11. Jenn says:

    I disagree but feel people should do what is comfortable for them. To me Namaste is acknowledging the everything you just work towards in your yoga which usually means confronting the dark places and pushing light into them.

  12. Mandy says:

    Maybe it's just a UK thing, but whenever I think of Namaste I'm remembering to recognise the light that we share because it's so easy to forget about it! The darkess and seperateness of ourselves is obvious, it's the light and the connection we can easily forget about.

    Are you, my atlantic brothers and sisters, living in a world where the light is so obvious we have to remember point out the dark?

    It occurs to me it's deep in our national psyches – when someone asks 'how are you?' in the UK, we tend to answer 'not bad', 'could be worse' or 'mustn't grumble' whereas you guys are 'awesome', 'fabulous', and 'amazing'. Telling, isn't it?

    It's balance that we seek (as many previous posters have alluded to) and satya!

    Recognising the light, dark, sun and drizzle in you all :-)

    Always interesting. Thanks!

    • I think you are on to something about cultural differences. I think there has been a trend within spiritual communities in the US, to focus on positivity to a fault. Positivity is wonderful, and I believe in being grateful for everything. But that means everything, not just pretending "it's all good," but looking at the dark and the light in all (and the drizzle! Love the UK!). Thanks Mandy!

  13. yogabeast says:

    I've never heard anyone question the 'Namaste.' Kate brings many great points to light in this article. it's a comfort knowing we can bow to the yin and the yang, and while we're at it, the bright and the dark. Love this.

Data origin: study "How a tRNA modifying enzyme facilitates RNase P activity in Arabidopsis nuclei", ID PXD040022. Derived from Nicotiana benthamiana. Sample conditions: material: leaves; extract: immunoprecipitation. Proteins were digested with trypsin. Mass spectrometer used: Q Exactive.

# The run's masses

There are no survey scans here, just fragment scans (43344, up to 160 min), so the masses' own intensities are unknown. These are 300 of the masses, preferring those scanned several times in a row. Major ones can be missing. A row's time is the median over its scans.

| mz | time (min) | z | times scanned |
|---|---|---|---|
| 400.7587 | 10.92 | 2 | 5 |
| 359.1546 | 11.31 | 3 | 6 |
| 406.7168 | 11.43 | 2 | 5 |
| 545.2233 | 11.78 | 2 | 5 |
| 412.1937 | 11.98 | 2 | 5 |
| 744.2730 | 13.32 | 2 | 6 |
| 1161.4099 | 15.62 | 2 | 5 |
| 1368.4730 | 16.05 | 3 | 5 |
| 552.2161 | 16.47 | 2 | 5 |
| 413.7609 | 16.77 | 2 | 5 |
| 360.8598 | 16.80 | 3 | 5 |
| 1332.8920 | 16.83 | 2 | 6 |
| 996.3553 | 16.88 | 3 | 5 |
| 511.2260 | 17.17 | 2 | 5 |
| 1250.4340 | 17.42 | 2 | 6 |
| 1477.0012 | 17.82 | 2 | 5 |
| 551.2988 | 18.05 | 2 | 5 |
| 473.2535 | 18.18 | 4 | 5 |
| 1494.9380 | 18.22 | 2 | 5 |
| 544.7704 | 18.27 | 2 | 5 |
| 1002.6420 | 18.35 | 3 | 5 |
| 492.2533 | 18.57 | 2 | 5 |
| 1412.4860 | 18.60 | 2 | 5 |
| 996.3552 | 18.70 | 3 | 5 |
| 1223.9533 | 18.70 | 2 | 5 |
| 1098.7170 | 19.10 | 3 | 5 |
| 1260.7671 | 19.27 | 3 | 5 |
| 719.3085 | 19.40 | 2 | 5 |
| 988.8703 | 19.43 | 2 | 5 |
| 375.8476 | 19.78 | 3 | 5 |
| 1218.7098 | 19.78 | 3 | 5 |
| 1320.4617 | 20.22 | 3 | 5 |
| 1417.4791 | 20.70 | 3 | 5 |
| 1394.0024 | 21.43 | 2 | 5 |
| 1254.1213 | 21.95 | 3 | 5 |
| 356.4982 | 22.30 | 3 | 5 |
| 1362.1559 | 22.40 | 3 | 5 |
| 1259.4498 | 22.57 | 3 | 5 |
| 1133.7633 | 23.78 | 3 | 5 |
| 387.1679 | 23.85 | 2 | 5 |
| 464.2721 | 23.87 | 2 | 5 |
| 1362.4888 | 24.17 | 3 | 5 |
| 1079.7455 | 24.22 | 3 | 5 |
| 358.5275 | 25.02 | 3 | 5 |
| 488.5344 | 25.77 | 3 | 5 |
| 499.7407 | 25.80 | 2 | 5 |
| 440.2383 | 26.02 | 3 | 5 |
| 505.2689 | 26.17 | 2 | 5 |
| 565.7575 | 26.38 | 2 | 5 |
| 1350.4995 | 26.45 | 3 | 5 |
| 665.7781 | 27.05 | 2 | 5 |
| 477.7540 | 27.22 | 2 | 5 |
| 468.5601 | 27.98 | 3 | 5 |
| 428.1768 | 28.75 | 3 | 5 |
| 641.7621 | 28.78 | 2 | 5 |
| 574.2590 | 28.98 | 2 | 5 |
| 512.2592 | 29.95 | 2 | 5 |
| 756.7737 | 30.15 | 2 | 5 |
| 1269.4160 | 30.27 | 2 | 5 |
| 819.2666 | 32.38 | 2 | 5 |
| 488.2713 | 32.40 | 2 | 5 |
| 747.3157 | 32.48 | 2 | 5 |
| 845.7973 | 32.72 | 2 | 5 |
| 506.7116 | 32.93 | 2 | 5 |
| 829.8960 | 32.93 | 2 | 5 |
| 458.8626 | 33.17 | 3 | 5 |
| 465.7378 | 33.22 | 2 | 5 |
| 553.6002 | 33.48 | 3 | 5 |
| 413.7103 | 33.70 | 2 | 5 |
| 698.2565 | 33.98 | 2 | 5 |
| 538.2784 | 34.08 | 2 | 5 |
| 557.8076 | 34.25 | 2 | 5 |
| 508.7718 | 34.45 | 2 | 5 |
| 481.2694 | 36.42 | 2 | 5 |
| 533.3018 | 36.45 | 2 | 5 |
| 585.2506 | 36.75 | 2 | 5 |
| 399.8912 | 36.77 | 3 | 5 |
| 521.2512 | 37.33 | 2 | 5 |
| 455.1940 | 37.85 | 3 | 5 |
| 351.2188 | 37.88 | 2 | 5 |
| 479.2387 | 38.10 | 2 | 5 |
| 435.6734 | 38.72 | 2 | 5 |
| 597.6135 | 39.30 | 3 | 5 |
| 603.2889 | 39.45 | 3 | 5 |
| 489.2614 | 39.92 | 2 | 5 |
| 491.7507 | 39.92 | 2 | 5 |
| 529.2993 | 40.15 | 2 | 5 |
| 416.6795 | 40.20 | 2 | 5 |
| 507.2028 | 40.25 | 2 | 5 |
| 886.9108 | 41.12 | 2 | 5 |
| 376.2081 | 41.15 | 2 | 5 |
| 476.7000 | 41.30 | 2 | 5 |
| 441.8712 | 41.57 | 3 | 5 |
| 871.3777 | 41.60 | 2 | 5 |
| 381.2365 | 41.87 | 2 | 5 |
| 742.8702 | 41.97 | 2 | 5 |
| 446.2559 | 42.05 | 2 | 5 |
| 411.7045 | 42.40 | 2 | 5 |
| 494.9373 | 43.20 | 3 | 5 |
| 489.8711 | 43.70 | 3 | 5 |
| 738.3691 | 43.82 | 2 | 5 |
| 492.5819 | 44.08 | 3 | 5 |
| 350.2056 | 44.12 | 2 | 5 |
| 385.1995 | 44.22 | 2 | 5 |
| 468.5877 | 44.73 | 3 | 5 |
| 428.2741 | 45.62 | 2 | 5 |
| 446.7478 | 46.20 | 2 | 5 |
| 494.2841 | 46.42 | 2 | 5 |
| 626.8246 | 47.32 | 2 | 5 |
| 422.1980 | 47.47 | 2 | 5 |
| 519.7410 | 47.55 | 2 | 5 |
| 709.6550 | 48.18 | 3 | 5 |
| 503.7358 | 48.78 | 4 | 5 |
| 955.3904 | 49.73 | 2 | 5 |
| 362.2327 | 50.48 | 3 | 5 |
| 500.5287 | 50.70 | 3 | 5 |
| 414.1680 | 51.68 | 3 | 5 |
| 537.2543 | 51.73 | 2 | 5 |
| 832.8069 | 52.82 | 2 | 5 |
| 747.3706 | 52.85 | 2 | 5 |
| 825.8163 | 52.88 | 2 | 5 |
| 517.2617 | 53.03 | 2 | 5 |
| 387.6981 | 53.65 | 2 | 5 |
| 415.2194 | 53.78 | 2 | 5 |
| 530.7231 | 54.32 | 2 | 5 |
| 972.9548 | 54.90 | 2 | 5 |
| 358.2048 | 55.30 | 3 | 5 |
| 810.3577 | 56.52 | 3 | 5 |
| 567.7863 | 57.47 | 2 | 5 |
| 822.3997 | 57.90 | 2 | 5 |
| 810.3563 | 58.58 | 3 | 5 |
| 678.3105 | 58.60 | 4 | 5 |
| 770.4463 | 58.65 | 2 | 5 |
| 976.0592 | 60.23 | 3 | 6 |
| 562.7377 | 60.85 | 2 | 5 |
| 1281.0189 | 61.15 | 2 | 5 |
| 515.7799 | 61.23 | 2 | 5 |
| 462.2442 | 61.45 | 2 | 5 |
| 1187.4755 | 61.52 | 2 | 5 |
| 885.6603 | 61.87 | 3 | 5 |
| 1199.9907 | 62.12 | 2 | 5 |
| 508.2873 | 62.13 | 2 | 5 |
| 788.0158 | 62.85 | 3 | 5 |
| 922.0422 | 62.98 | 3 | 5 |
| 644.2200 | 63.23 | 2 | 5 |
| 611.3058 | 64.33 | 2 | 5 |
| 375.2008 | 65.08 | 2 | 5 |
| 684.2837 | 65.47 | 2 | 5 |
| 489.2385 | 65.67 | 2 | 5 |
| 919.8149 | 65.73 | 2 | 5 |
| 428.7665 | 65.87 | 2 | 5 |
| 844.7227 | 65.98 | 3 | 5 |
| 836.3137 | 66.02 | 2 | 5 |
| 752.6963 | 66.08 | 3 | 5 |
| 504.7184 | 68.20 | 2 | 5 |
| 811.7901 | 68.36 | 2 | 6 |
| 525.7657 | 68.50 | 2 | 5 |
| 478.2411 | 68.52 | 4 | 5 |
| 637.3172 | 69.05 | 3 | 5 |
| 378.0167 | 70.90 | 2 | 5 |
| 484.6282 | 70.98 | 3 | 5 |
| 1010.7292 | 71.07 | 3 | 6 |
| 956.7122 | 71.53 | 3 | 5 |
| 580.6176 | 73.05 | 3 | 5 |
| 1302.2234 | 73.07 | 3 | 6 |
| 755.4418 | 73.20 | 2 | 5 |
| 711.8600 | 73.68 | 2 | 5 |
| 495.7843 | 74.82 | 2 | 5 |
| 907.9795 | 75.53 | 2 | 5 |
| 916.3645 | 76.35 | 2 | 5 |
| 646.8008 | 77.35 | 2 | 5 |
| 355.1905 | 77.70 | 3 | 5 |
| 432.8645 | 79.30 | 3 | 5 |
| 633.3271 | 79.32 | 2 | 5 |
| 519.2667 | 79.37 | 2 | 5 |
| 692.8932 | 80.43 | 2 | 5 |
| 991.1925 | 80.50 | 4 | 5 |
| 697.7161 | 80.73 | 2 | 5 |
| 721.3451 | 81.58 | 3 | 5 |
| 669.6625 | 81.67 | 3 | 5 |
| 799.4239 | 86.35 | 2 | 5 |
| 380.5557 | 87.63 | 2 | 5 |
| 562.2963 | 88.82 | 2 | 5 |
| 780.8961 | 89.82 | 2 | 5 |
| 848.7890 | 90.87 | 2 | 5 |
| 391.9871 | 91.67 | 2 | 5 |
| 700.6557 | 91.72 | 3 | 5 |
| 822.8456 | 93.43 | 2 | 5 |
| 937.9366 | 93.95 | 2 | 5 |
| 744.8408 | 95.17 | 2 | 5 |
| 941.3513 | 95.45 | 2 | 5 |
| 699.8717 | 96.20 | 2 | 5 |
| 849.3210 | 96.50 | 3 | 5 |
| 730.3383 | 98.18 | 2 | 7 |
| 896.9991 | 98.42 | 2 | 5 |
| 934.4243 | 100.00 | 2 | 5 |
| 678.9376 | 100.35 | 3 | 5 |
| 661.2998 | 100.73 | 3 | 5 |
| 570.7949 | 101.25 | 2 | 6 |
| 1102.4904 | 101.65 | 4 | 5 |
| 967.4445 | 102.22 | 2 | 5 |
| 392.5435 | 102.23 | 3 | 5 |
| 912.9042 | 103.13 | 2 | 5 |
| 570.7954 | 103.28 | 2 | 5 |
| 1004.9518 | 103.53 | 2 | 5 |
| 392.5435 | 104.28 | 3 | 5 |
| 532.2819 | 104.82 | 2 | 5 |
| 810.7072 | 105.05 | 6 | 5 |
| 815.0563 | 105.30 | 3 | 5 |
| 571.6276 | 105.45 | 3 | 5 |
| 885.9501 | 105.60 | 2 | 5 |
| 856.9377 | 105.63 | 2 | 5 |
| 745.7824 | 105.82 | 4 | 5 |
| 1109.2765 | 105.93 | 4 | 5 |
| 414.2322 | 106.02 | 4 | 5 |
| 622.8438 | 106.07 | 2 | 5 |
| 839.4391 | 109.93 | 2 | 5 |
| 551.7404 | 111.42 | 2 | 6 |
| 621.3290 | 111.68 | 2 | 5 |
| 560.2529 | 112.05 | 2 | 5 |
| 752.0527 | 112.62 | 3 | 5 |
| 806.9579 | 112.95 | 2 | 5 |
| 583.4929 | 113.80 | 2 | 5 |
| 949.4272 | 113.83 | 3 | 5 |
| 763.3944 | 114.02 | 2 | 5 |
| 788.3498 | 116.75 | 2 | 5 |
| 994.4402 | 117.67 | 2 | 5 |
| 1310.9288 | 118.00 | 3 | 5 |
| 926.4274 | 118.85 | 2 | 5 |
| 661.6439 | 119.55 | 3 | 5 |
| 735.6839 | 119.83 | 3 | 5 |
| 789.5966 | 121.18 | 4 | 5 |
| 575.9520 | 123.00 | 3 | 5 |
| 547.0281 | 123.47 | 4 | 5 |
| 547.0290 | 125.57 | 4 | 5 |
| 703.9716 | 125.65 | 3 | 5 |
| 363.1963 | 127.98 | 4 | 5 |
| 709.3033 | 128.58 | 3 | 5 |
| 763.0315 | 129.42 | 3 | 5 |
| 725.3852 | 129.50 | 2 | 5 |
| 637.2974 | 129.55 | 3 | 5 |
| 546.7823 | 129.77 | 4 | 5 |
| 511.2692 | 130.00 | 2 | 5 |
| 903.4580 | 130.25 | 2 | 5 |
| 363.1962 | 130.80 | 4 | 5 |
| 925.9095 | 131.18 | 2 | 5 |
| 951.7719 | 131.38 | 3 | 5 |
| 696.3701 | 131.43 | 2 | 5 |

14. Allison says:

    I would have to disagree with this article, as I think it goes against the teachings of the yoga sutras. Sutra 2.17 says, drashtri drishyayoh samyogah heya hetuh, which essentially means " Pain is created when we identify our True Selves with what we see and have" The article says that Light is one small part of who we are, and the yoga sutras teach that the light (purusha…that which does not change) is your essence. Everything else is prakriti (matter…that which is always in flux…i.e your physical body, your job, your emotions, your shadow side, etc.) When we identify with prakriti, (believing that we are our shadow side, as the article suggests) this creates pain. The state of mind called yoga is understanding the difference between purusha and prakriti. If we truly see the light in ourselves and in others, then absolutely nothing is missed.

    • I guess I am also adding in the Buddhist perspective that we look at each moment for what it is. Each moment is enough, and not preparation for anything else. Some moments in our human life are incredibly dark. To ignore that and only focus on the light is a form of spiritual bypassing, and ignoring rather than accepting the reality of what is. This is the part that concerns me, is not that people choose to look at the good, but that some people use this as a way of escaping or avoiding things that are difficult.

      It would be much more beneficial to bow to the yin and the yang than to bow to the light and avoid/ignore the darkness.

      I do value what you added too, though. If we identify solely with our shadow side, we will wallow in pain, and that is not a good place for anyone to be. To heal any painful parts, though, we need to first acknowledge that they are there. "What gives light must endure burning." ~ Victor Frankl

    • Denise says:

      Spot on. If you acknowledge the shadow, the dark, you are 'believing' in it. Try acknowledging the light in people more often, do it until you believe it, feel it, sense it and experience it. And then you will realize shadow and darkness is no more, as your attention has given it no power to exist.

  15. tanya_maria_mah says:

    AWESOME read! So much of the new-age movement is about honouring the light, working with the light yadda yadda that we’ve completely forgotten the laws of duality and oppositves. For the light to exist we need darkness, and that exists within each of us.

  16. Kev Ollier says:

    I'm surprised that people think that is the meaning because saying Namaste (as far as I'm concerned) has nothing to do with it meaning 'the light within me, bows to the light within you' etc and I think that is just a new agey, misty talking, lovey hugging, warping of its true meaning –